Nature One lets rip with GLP KNV Cube
Friday, 15 November 2019
nature-oneGerdon design was responsible for the entire production design
Germany - Nature One, one of Europe's largest festivals for electronic music, celebrated its 25th anniversary in 2-4 August. Consequently the event, which has been based on the former Pydna rocket base in the Hunsrück mountain region since the second year, was simply dubbed ‘The Twenty Five’.
As always, at the centre of the festival site was the huge dancefloor, named Open Air Floor and as in previous years, Gerdon design was responsible for the entire production design. Here dancing takes place in the open air, while the majority of lighting technology - as in a real club - is above the heads of the audience, attached to a 26 x 26m truss construction which was raised to a height of 15m.
Although Nature One does not rely on a lush and decorative backdrop construction like many other EDM festivals, the stage, which measures 46m wide, 18m high and 16m deep, was y impressive, as DJs took their place under the stage roof, renowned from Genesis' 2007 Turn It On Again tour.
While the aim of creating something new every year has been upheld in recent years, the organisers of Nature One decided in this special anniversary year to develop a new design template, with a value that will be further developed in subsequent years.
An essential design element this year was the creation of 48 sheet metal pyramids (in 2 x 2m sections), which were directly attached to the Layher stage construction. These were clad with 25 x 100cm LED panels and equipped in the centre of each with a GLP KNV Cube.
"This gave the stage, which previously consisted only of LED screens and occasional banners, a truly three-dimensional look for the first time," says Thomas Gerdon, managing director of Gerdon design, and lighting designer of Nature One.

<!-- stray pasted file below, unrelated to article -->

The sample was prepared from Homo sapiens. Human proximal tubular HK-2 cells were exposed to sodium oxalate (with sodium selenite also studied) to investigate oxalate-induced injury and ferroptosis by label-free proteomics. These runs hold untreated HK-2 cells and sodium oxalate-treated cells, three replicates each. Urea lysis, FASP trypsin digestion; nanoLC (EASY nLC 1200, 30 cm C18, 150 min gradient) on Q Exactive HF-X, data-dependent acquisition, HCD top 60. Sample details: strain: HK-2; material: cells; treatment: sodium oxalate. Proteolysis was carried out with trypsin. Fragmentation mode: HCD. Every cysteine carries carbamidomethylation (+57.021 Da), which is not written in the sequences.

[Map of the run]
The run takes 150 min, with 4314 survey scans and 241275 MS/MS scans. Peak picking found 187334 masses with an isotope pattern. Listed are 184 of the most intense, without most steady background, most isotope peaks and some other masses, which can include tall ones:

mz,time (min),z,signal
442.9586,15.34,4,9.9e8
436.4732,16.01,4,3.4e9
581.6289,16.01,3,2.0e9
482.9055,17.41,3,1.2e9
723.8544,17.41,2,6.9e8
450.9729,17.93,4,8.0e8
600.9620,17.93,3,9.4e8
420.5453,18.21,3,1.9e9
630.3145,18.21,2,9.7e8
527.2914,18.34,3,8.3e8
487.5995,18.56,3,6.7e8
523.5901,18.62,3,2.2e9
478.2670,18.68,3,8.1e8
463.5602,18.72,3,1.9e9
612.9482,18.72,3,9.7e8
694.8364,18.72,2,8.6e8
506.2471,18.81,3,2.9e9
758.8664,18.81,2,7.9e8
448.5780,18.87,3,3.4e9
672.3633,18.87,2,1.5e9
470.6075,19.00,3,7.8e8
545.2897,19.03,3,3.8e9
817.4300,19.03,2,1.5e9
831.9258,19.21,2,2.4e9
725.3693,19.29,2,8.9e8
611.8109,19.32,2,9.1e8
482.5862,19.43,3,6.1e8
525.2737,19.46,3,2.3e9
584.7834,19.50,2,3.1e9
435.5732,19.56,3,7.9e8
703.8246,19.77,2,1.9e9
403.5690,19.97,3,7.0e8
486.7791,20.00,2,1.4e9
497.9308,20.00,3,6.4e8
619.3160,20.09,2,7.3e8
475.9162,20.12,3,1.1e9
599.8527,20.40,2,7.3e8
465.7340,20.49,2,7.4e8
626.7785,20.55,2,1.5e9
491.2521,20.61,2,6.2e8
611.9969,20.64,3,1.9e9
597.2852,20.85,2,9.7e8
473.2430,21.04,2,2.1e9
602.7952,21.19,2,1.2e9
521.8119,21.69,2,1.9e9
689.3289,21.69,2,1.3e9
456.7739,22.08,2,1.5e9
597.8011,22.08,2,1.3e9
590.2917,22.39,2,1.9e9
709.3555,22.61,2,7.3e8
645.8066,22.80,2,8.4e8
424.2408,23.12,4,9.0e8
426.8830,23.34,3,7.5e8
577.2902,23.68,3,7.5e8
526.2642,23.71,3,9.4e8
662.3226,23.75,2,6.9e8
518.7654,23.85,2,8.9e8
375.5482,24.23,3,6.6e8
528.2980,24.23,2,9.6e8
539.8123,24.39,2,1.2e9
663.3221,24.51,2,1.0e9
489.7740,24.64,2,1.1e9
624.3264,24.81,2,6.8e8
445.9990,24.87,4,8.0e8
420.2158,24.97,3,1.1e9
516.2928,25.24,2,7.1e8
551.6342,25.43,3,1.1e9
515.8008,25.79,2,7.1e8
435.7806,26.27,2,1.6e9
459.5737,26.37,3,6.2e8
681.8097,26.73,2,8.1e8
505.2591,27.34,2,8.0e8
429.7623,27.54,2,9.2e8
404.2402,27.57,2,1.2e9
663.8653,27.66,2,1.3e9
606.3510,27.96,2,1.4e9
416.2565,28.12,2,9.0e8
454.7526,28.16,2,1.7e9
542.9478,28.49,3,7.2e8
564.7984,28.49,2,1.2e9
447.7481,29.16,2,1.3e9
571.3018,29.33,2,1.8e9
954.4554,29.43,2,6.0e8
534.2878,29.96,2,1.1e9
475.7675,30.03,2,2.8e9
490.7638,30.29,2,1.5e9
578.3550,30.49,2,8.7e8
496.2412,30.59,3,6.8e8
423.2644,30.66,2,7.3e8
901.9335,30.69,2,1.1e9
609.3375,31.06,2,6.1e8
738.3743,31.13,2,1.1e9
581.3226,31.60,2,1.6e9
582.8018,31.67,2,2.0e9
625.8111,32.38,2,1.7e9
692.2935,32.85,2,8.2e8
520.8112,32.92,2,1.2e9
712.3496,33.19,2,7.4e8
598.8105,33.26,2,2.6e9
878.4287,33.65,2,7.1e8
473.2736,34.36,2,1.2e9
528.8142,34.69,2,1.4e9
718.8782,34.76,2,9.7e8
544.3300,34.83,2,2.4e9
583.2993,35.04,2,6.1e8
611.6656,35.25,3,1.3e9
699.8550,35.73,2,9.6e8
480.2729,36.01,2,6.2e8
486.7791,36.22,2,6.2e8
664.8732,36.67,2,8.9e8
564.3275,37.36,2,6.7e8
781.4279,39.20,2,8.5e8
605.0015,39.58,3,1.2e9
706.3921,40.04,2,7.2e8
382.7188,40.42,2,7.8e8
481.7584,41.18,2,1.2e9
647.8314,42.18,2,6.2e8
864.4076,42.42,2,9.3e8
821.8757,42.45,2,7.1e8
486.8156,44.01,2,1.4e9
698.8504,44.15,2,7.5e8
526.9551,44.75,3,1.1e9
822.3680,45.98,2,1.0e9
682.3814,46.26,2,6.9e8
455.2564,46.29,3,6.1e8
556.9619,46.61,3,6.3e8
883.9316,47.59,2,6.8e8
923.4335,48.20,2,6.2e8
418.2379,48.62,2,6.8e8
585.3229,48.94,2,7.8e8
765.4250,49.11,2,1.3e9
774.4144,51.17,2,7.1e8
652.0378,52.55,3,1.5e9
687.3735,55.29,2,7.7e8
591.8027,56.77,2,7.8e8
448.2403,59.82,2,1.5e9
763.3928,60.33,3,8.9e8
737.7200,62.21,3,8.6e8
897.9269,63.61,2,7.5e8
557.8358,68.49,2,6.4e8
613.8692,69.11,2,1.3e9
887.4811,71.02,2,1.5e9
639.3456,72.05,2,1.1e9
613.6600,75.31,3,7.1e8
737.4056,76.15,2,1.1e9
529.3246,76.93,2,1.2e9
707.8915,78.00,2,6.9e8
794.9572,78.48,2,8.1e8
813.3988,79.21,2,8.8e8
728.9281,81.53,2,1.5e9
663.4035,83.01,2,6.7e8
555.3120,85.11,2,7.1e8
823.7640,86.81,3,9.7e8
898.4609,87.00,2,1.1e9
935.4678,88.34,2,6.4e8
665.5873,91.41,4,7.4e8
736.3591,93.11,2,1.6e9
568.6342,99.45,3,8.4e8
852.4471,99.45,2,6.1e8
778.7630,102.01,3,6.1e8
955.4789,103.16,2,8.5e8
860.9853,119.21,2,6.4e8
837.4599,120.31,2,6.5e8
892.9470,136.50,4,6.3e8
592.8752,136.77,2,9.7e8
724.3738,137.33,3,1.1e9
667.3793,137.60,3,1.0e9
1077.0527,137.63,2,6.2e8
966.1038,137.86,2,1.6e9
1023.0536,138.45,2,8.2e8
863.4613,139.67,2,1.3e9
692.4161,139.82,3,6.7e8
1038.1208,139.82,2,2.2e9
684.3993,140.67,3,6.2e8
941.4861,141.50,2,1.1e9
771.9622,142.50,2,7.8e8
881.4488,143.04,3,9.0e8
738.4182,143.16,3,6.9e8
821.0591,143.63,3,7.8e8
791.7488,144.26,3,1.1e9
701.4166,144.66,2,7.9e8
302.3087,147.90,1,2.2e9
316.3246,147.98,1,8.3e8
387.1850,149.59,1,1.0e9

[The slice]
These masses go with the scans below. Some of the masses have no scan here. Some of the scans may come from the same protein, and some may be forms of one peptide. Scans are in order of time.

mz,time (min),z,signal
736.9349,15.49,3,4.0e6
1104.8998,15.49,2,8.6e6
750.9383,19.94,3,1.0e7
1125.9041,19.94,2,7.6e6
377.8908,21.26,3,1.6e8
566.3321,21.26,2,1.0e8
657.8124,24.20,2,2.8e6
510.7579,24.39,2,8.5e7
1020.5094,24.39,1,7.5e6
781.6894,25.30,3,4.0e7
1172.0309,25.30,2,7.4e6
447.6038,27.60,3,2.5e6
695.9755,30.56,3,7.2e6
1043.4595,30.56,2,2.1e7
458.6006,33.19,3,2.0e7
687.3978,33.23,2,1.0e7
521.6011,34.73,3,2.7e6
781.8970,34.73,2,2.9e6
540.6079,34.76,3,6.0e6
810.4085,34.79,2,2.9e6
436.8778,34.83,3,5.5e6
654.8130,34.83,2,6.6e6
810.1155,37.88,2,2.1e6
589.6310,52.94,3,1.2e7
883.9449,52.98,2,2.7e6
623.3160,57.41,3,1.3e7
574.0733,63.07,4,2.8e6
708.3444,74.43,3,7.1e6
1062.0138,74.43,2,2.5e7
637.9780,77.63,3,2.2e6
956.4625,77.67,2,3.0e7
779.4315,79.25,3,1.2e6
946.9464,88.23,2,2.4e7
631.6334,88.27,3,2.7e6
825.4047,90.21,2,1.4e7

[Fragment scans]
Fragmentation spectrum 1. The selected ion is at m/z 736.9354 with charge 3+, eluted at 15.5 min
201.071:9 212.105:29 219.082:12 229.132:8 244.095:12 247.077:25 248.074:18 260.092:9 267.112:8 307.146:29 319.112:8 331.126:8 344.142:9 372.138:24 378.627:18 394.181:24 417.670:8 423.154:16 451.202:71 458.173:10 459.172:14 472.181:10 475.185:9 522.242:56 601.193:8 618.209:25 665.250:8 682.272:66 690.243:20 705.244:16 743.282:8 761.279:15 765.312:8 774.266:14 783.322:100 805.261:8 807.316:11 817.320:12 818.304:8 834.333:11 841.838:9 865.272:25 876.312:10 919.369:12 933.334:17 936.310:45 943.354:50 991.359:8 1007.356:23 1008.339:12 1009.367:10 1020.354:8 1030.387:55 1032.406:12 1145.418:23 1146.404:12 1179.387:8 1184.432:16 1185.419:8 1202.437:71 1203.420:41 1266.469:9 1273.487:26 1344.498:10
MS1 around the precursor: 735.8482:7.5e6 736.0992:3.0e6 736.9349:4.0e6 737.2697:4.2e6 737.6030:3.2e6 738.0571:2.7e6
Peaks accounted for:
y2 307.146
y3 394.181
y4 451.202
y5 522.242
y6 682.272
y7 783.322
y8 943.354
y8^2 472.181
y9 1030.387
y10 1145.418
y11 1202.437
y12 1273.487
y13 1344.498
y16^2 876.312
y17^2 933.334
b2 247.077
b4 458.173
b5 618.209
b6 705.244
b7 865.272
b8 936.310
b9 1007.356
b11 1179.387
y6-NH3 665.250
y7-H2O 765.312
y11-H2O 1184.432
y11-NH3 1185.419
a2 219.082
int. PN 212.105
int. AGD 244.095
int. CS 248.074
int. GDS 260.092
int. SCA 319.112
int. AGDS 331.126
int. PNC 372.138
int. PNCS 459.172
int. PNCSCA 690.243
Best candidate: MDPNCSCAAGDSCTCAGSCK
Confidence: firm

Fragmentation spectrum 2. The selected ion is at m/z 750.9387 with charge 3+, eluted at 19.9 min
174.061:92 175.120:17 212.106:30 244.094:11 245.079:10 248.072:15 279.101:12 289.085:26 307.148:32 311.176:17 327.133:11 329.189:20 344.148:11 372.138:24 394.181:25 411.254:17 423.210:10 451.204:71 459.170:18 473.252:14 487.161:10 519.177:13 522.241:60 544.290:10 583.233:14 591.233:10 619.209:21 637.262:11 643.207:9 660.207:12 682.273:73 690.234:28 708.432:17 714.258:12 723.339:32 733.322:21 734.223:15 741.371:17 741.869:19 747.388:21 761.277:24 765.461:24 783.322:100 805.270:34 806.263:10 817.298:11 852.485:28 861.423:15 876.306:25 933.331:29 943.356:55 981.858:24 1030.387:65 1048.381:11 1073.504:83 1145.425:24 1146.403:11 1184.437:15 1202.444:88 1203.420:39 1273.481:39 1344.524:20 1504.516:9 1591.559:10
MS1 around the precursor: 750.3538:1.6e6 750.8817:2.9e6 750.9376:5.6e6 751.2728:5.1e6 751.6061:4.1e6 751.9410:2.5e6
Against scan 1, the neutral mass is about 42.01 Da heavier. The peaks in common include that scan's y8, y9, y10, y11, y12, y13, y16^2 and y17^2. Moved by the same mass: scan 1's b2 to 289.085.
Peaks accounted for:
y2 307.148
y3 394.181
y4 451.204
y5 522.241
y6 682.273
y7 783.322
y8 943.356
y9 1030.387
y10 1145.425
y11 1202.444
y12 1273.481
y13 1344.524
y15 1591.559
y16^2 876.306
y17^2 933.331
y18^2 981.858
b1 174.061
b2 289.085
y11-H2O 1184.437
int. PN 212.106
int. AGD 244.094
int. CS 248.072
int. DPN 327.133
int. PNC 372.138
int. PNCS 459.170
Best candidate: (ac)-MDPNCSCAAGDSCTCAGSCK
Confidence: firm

"The KNV systems are waterproof, which is crucial on the Open Air Floor,” he says. “If it rains, lamps will get it full on. This is not least a question of economics, as without IP-rated devices, weather protection must be included in the calculation. It has to be paid, installed, derigged and maintained, which of course has a noticeable effect on the costs. Although IP devices are slightly more expensive, the bottom line is that it is still cheaper than ordinary lamps with conventional weather protection.
“Apart from that, I do not know of anything that is as incredibly bright in the stroboscope area as the KNV system, and particularly in the field of techno it is the perfect thing,” adds the designer. And yet, KNV can do so much more than just deliver brightness. "In fact, the system is enormously versatile,” confirms Gerdon.
“Because we had lots of LED screens around the pyramids, we managed to take full advantage of the KNV's flexibility by using the high-power white light LED from the light console, and all the RGB elements of the KNV Cube via pixel mapping from the media server. That's how we were able to add width to the available LED surfaces.”
A total of 24 KNV Dot, the smallest model in the KNV family, with just a single high-power pixel, were featured by the designer in the stage roof, and steered from the lighting desk. Here, the RGB pixels were deployed predominantly as washlight and for ‘camera flair’ effects, while the white light LED in the centre served as a strobe.
Lighting designer Thomas Gerdon was supported at Nature One by his lighting director Rando Lorenz and lighting operator Tobias Reinartz, while Marek Papke and Artur Kechter operated the media servers. Jens Diefenbach was technical director and Oliver Reis from schoko pro GmbH was on-site as project manager. The lasers were supervised by Laserfabrik.
(Jim Evans)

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